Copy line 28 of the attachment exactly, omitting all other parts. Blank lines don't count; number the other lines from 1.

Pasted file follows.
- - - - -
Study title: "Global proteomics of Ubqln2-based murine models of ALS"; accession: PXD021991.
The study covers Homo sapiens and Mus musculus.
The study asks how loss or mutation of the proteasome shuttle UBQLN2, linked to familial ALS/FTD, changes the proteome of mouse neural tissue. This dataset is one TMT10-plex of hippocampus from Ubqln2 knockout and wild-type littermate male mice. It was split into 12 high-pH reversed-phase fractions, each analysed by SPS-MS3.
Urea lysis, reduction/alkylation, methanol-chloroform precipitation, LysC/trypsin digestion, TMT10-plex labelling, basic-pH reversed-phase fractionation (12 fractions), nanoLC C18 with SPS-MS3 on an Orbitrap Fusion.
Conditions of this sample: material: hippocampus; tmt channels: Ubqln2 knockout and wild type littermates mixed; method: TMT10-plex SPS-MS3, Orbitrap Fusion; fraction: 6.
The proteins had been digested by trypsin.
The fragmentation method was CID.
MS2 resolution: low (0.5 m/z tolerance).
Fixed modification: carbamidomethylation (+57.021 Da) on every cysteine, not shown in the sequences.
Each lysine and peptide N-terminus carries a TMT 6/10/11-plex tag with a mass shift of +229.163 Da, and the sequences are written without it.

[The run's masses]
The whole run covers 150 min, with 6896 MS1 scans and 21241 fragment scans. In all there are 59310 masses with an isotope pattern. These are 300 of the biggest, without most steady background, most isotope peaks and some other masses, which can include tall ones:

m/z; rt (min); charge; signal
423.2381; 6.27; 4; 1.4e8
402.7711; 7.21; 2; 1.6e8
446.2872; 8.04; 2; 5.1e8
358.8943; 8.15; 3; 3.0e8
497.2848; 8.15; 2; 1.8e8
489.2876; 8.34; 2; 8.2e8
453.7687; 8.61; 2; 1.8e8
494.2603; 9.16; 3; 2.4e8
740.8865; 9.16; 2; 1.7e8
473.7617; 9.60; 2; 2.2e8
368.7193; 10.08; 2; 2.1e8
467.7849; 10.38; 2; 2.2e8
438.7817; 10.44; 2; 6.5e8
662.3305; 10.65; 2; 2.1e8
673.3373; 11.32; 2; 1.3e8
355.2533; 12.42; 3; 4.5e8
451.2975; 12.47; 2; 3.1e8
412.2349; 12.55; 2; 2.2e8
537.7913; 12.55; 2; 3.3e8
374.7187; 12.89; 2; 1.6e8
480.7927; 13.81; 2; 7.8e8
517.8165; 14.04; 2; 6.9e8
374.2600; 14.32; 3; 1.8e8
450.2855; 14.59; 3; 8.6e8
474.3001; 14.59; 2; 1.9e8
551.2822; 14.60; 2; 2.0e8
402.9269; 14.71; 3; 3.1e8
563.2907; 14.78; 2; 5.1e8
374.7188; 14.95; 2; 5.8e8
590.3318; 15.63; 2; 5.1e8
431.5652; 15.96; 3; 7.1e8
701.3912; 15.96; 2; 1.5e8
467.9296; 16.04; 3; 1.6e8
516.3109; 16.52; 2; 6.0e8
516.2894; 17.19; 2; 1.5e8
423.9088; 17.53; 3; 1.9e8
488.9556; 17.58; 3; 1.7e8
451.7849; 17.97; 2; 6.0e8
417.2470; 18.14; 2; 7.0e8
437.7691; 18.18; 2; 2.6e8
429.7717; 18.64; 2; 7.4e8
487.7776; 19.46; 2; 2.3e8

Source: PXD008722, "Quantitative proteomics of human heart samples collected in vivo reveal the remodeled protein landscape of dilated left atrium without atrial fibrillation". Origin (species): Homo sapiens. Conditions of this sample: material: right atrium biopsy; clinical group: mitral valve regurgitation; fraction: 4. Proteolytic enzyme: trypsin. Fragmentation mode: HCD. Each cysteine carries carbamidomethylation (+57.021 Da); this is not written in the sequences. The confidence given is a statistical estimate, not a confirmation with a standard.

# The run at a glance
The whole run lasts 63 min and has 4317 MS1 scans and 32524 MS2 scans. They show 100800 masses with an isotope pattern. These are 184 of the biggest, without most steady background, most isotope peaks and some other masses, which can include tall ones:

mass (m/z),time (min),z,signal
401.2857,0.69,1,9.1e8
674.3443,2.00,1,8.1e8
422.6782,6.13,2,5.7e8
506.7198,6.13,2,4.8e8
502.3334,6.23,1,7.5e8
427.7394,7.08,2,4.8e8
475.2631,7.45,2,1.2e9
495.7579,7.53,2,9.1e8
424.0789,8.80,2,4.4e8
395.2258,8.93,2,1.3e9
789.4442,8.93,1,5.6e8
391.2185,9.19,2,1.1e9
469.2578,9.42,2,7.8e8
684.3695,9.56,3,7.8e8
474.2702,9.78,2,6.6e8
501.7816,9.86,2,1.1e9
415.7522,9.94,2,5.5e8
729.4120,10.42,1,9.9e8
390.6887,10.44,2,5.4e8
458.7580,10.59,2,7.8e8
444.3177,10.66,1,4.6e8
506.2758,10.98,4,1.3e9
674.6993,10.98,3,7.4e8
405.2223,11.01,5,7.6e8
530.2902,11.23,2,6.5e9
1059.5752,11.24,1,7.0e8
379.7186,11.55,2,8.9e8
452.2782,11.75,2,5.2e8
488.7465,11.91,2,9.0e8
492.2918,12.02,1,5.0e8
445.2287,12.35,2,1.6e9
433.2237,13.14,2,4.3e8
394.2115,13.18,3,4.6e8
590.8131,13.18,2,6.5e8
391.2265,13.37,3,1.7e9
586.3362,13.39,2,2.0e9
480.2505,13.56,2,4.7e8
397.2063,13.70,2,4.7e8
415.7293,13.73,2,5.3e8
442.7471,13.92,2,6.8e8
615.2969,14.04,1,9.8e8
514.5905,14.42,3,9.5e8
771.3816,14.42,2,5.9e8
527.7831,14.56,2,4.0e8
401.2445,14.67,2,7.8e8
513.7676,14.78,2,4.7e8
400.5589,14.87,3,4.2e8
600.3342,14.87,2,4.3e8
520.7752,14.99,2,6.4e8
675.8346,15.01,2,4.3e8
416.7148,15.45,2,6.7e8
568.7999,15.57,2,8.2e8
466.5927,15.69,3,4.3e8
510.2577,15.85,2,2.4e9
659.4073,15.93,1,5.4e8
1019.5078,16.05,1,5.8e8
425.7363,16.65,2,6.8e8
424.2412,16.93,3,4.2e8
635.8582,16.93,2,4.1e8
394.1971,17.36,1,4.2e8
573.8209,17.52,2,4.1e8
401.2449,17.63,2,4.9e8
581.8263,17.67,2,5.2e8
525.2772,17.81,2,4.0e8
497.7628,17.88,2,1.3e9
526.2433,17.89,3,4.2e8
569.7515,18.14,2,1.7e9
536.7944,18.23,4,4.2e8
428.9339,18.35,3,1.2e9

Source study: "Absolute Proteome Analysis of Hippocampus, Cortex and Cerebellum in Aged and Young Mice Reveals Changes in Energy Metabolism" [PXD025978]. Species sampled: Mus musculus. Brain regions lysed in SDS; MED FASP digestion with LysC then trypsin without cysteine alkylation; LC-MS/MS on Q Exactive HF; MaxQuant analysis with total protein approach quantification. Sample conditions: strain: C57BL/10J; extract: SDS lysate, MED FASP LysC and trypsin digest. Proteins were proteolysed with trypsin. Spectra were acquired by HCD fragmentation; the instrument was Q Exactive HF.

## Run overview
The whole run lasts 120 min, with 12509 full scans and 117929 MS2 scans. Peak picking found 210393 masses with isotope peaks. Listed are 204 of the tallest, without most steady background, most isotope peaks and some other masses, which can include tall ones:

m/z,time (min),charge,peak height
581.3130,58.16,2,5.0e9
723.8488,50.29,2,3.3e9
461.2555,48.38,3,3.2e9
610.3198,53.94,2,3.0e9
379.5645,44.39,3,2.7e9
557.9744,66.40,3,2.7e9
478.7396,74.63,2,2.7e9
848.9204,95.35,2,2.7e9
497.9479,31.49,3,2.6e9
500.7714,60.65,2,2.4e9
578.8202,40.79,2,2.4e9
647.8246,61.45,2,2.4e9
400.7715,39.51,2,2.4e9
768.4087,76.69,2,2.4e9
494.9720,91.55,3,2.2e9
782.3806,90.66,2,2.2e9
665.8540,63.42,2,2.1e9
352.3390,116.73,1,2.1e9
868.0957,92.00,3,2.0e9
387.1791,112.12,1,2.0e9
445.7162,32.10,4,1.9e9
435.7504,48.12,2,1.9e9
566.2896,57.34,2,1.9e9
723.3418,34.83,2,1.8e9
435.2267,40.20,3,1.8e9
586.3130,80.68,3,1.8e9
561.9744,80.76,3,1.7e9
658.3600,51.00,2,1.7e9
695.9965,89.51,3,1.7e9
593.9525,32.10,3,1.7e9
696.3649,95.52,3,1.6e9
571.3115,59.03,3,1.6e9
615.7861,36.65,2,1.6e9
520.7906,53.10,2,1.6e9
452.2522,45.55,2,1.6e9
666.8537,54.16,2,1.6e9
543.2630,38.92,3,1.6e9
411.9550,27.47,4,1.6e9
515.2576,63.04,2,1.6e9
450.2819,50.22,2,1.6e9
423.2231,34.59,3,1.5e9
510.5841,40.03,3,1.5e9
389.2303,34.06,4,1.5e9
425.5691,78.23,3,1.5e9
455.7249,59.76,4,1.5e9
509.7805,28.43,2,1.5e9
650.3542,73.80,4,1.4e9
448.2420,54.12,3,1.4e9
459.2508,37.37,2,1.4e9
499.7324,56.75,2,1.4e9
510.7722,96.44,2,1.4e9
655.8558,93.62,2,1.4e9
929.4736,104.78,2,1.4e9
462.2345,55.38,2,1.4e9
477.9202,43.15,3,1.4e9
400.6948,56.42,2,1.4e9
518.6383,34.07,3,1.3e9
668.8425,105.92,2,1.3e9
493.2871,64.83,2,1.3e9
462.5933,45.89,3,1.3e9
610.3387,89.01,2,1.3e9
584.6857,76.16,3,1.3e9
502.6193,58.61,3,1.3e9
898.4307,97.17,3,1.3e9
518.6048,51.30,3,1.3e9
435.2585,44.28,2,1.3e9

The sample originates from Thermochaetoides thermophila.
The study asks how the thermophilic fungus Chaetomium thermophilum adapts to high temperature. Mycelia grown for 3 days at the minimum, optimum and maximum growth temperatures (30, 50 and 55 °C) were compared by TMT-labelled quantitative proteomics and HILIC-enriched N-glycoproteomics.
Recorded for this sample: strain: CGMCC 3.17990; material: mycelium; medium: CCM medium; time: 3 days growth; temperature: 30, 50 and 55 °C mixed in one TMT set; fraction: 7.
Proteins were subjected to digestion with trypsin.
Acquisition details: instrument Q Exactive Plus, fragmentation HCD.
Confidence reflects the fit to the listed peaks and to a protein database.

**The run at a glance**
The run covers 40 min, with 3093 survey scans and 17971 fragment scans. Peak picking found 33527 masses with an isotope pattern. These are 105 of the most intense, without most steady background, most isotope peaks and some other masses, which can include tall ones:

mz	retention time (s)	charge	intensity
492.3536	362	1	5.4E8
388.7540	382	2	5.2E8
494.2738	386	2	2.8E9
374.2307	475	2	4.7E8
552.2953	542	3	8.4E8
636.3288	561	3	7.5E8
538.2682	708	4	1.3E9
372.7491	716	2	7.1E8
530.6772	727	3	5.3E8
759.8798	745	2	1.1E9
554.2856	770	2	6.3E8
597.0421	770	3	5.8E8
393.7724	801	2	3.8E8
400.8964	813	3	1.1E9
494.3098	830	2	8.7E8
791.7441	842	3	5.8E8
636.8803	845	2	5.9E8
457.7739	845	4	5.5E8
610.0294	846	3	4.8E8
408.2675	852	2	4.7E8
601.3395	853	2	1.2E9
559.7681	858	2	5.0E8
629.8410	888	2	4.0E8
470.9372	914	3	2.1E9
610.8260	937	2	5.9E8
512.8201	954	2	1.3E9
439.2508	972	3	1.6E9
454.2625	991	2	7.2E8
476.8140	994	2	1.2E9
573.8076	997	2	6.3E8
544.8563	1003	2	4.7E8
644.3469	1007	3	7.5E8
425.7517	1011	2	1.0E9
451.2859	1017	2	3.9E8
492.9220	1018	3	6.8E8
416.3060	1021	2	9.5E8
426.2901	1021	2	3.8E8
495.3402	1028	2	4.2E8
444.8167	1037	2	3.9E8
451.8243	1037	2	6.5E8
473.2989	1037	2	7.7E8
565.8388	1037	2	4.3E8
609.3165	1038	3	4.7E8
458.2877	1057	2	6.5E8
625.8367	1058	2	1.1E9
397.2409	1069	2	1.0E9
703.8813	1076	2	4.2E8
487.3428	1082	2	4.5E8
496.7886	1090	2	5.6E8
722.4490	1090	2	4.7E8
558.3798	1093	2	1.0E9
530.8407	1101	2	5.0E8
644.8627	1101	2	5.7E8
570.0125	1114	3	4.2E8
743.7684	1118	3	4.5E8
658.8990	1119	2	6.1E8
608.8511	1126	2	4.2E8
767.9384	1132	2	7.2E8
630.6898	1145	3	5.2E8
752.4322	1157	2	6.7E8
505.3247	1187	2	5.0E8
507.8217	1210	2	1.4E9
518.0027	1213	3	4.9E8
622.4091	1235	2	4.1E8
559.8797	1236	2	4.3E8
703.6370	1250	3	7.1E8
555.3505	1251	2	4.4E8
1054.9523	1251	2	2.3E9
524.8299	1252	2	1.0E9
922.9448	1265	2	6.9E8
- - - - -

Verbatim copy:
673.3373; 11.32; 2; 1.3e8